Why Toyota has less horsepower and torque compared to other leading brands?
Sir, it's where the "useable"
power and torque is LOCATED along the powerband (rpm-range)
that matters most, NOT the peak torque and horsepower.... Also, it's how the engines are "boosted"
Would you go by those high-boost/ high rail-pressure smaller engine like those Japanese 2.5-litre making 174 or 176 peak hp at screaming diesel-revs of 4000 rpm than the non-high boost, somewhat detuned 3.0 D-4D (1KD-FTV)
engine that makes a decent 163 peak hp at relatively low rev of 3400 rpm and distributing heaps of 343 Nm of pulling-force WIDELY from 1400 rpm all the way to 3200 rpm? That means whether you ease the throttle-pedal in between those rev-range, you are ASSURED that the peak torque is there.
In comparison to the 3.0 D-4D, one of those smaller 2.5-litre engine mentioned above will only provide you its peak torque of 403 Nm at a single-spot along the rev-range, i.e. only at 2000 rpm, and then it falls off sharply along the rev-range. The other one produces 350 Nm torque at a high-rev of 3500 rpm. And it only makes 250 Nm starting at 1800 rpm.
Also, would you substitute DISPLACEMENT for BOOSTING? ---- e.g. bigger engine that is not boosted too much against a smaller engine that has an increased or high boost pressure? The 2.5-litre Navara, as an example, its rail-pressure is NATURALLY very high such that when you tune it for more power like mating it with a diesel EFi tuning chip like RaceChip Pro or Unichip, the rail has to be strengthened/ modified.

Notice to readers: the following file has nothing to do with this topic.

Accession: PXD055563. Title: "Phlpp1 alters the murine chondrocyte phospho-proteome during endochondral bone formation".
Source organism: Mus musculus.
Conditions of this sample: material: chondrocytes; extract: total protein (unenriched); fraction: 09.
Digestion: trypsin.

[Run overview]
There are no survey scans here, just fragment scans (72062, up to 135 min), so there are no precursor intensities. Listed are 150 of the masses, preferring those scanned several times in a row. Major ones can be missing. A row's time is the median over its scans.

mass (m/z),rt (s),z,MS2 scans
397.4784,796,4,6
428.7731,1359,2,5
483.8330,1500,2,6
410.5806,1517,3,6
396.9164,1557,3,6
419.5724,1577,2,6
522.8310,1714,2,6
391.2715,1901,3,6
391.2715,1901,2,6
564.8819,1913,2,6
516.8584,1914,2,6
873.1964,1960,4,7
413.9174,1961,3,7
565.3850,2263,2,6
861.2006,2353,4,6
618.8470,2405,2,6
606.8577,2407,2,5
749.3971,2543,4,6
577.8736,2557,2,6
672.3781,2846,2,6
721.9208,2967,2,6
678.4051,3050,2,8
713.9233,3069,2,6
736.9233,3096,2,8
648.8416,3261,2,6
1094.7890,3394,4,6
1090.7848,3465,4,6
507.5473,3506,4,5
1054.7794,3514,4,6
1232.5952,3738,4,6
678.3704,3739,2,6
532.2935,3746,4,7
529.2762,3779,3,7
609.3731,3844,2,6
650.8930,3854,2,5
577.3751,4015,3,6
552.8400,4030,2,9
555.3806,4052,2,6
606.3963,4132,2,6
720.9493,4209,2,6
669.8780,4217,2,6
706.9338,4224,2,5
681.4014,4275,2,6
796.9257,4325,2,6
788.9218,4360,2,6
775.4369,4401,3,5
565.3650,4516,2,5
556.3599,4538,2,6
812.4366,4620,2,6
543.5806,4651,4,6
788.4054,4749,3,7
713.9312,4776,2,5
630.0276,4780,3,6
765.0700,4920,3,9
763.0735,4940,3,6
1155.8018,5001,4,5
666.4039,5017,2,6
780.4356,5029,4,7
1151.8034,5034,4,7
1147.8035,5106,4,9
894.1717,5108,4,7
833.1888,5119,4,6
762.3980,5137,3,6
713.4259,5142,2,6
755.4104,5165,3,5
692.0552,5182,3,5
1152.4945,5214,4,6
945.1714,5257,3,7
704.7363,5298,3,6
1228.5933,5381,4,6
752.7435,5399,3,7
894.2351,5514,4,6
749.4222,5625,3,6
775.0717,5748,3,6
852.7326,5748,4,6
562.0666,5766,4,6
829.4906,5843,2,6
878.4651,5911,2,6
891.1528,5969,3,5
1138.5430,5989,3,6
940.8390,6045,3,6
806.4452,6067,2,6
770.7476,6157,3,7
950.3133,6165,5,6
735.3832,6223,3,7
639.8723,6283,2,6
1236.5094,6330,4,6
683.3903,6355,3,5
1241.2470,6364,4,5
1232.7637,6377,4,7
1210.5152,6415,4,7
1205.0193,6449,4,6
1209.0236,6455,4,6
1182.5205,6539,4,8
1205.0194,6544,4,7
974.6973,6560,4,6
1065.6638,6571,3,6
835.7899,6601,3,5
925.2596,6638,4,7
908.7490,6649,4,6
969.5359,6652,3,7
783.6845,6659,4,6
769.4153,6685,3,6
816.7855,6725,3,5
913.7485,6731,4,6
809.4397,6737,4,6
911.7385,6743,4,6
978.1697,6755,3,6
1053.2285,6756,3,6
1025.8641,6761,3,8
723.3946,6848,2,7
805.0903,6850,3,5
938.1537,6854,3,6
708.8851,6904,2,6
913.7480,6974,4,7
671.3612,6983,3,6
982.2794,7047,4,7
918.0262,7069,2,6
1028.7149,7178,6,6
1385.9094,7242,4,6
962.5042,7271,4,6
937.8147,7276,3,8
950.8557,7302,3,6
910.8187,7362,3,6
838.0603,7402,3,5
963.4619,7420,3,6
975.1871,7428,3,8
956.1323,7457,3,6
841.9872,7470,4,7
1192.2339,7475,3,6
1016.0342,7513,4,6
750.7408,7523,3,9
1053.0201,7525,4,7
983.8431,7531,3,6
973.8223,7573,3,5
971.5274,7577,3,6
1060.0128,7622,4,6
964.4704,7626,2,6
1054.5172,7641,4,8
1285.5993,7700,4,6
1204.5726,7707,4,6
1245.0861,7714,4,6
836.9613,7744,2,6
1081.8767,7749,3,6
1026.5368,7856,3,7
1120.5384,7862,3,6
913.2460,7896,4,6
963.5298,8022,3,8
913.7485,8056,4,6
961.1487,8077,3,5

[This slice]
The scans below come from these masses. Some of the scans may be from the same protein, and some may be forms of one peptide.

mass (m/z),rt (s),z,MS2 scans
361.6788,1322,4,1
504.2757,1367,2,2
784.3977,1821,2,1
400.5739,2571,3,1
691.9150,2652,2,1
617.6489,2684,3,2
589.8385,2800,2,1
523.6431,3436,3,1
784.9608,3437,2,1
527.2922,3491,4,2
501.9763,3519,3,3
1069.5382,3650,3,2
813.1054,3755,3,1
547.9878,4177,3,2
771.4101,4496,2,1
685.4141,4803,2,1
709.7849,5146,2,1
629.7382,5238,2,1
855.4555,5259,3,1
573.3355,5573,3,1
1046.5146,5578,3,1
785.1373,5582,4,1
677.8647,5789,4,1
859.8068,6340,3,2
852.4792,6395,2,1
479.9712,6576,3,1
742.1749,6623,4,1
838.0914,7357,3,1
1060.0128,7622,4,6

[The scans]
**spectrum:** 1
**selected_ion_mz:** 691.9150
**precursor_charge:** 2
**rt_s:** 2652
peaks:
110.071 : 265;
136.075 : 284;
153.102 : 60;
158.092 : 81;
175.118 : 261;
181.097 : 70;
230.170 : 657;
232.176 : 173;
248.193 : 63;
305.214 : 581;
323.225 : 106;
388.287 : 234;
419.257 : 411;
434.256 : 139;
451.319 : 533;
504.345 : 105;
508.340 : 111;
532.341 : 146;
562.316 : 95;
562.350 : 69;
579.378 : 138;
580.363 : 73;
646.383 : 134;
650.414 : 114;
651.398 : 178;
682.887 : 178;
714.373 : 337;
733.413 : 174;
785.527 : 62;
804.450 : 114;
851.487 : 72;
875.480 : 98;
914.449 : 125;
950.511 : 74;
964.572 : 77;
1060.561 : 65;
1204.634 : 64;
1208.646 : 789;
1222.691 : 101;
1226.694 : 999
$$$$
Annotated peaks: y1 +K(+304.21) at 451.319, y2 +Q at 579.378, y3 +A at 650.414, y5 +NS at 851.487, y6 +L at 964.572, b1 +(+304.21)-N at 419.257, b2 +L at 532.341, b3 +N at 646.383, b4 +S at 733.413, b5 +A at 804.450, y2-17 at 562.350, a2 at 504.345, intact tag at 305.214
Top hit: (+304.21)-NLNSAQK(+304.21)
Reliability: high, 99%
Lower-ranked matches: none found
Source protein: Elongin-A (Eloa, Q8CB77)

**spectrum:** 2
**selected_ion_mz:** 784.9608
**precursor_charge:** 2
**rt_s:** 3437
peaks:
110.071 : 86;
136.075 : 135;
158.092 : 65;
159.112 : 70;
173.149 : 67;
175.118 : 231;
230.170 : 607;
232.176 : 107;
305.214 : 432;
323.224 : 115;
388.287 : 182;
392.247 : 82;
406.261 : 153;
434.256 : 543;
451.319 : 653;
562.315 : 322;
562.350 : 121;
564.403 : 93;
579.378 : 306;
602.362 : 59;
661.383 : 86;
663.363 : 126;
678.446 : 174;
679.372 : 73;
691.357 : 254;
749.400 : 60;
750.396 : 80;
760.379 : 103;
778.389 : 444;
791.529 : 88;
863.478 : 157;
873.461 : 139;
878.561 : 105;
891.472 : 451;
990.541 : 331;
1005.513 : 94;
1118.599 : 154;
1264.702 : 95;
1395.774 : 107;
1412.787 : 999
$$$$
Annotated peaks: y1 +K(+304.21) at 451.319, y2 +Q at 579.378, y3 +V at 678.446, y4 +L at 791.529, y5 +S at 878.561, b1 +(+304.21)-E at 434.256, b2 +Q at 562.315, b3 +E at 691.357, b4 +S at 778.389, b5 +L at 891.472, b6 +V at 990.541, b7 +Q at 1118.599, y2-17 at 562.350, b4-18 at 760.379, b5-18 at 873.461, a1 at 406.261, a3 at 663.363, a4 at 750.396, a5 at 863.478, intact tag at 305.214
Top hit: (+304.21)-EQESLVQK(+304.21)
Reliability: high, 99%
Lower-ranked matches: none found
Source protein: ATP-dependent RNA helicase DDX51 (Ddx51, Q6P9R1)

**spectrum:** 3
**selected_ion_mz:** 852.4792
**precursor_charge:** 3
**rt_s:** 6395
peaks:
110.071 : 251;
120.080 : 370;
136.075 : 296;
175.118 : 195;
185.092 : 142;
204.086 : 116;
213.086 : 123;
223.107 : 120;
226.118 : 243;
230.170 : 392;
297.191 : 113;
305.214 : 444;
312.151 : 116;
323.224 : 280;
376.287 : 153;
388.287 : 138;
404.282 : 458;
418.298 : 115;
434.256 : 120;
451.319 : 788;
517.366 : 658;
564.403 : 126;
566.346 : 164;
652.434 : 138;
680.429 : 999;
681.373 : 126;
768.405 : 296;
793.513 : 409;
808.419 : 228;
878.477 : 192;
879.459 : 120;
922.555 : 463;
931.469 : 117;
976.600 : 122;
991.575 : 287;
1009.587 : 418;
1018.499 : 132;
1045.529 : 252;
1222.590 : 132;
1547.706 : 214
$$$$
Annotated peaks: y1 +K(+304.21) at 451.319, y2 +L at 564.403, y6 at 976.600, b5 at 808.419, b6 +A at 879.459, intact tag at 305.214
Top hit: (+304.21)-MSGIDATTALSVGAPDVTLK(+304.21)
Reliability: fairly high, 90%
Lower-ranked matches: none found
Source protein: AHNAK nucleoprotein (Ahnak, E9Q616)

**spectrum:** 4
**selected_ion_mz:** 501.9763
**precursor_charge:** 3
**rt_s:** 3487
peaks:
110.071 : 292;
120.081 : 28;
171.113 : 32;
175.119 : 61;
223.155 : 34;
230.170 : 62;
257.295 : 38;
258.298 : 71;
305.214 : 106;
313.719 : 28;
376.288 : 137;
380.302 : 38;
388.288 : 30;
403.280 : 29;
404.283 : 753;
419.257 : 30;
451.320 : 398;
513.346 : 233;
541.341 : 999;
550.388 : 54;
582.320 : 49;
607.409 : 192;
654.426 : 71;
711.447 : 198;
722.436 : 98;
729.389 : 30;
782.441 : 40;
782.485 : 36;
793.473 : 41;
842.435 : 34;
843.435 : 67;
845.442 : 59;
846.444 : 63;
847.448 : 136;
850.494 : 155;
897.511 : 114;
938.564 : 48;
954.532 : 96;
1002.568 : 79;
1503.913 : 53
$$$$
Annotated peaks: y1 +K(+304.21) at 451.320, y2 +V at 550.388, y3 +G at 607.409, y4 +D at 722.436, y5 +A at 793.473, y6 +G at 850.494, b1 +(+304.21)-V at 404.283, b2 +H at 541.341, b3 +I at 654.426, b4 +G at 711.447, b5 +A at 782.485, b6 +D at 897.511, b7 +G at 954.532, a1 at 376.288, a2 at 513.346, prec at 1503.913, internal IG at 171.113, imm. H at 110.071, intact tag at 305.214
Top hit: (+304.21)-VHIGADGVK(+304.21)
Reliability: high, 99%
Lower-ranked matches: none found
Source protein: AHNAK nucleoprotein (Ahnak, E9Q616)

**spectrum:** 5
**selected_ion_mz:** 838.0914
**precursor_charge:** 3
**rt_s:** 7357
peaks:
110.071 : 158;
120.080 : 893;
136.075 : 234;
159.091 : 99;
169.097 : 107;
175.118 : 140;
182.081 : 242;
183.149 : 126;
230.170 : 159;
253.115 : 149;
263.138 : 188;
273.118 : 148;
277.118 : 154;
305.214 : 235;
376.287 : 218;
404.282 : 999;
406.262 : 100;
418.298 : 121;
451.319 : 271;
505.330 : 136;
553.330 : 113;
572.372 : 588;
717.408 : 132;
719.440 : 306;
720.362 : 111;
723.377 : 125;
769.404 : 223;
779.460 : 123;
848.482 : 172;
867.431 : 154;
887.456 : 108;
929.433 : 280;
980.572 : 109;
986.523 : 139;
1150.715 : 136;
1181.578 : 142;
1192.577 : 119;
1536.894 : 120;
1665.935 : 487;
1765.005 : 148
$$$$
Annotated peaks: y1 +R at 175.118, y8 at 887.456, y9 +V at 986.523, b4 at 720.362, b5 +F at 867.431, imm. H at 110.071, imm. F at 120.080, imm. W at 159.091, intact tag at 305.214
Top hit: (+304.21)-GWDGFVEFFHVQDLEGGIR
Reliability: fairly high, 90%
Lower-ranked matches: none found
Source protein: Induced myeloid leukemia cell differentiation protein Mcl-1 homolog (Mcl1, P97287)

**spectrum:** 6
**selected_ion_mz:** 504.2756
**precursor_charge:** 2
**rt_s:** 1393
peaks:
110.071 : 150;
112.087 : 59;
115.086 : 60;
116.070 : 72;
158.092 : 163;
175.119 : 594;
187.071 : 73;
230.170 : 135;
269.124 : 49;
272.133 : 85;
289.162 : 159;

Concerning the non-intercooled and non-VGT 2.5 D-4D (2KD-FTV)
, on the other hand, that we have here in most part of SE Asia, it's torque is responsibly placed at 1600 rpm up until 2400 rpm. Although by paper it is just 260 Nm torque, it is tappable and sizeable along that rev-range, that is why it is fuel-efficient as well. What more if Toyota mate it with an intercooler?
....The upgraded 2KD-FTV, which is equipped with a VGT, is in Thailand. It makes more power and torque than our 2.5 D-4D. Nonetheless, just like the older 2KD-FTV, Toyota located the peak torque responsibly at low-rev of 1600 rpm all the way to 2400 rpm. Compared again to the other two Japanese 2.5-litre i mentioned, this updated 2KD-FTV in Thailand is also not highly-boosted.
Now, if you compare the typical Japanese diesels that we have here in Philippines against the Koreans, the answer lies in the technology being provided by the Koreans at a cheaper production cost on their part compared to the Nippons. The Koreans are using 3rd-generation diesel CRDi engines along with 3rd-generation turbochargers (eVGT)
that's why their cars have superior powerplants than the typical SE Asian-issued Japanese diesels, AT ALMOST THE SAME PRICE.
The Japanese, in comparison, are still using 1st-to-2nd generation diesel CRDi (just like the Toyota 1KD-FTV, Mitsubishi 4D56, Isuzu 4JJ1-TC standard etc)
coupled with 1st generation VGT's while some are even using the old ones, wastegate turbochargers, like Isuzu Motors for its Philippine-issued diesel engines....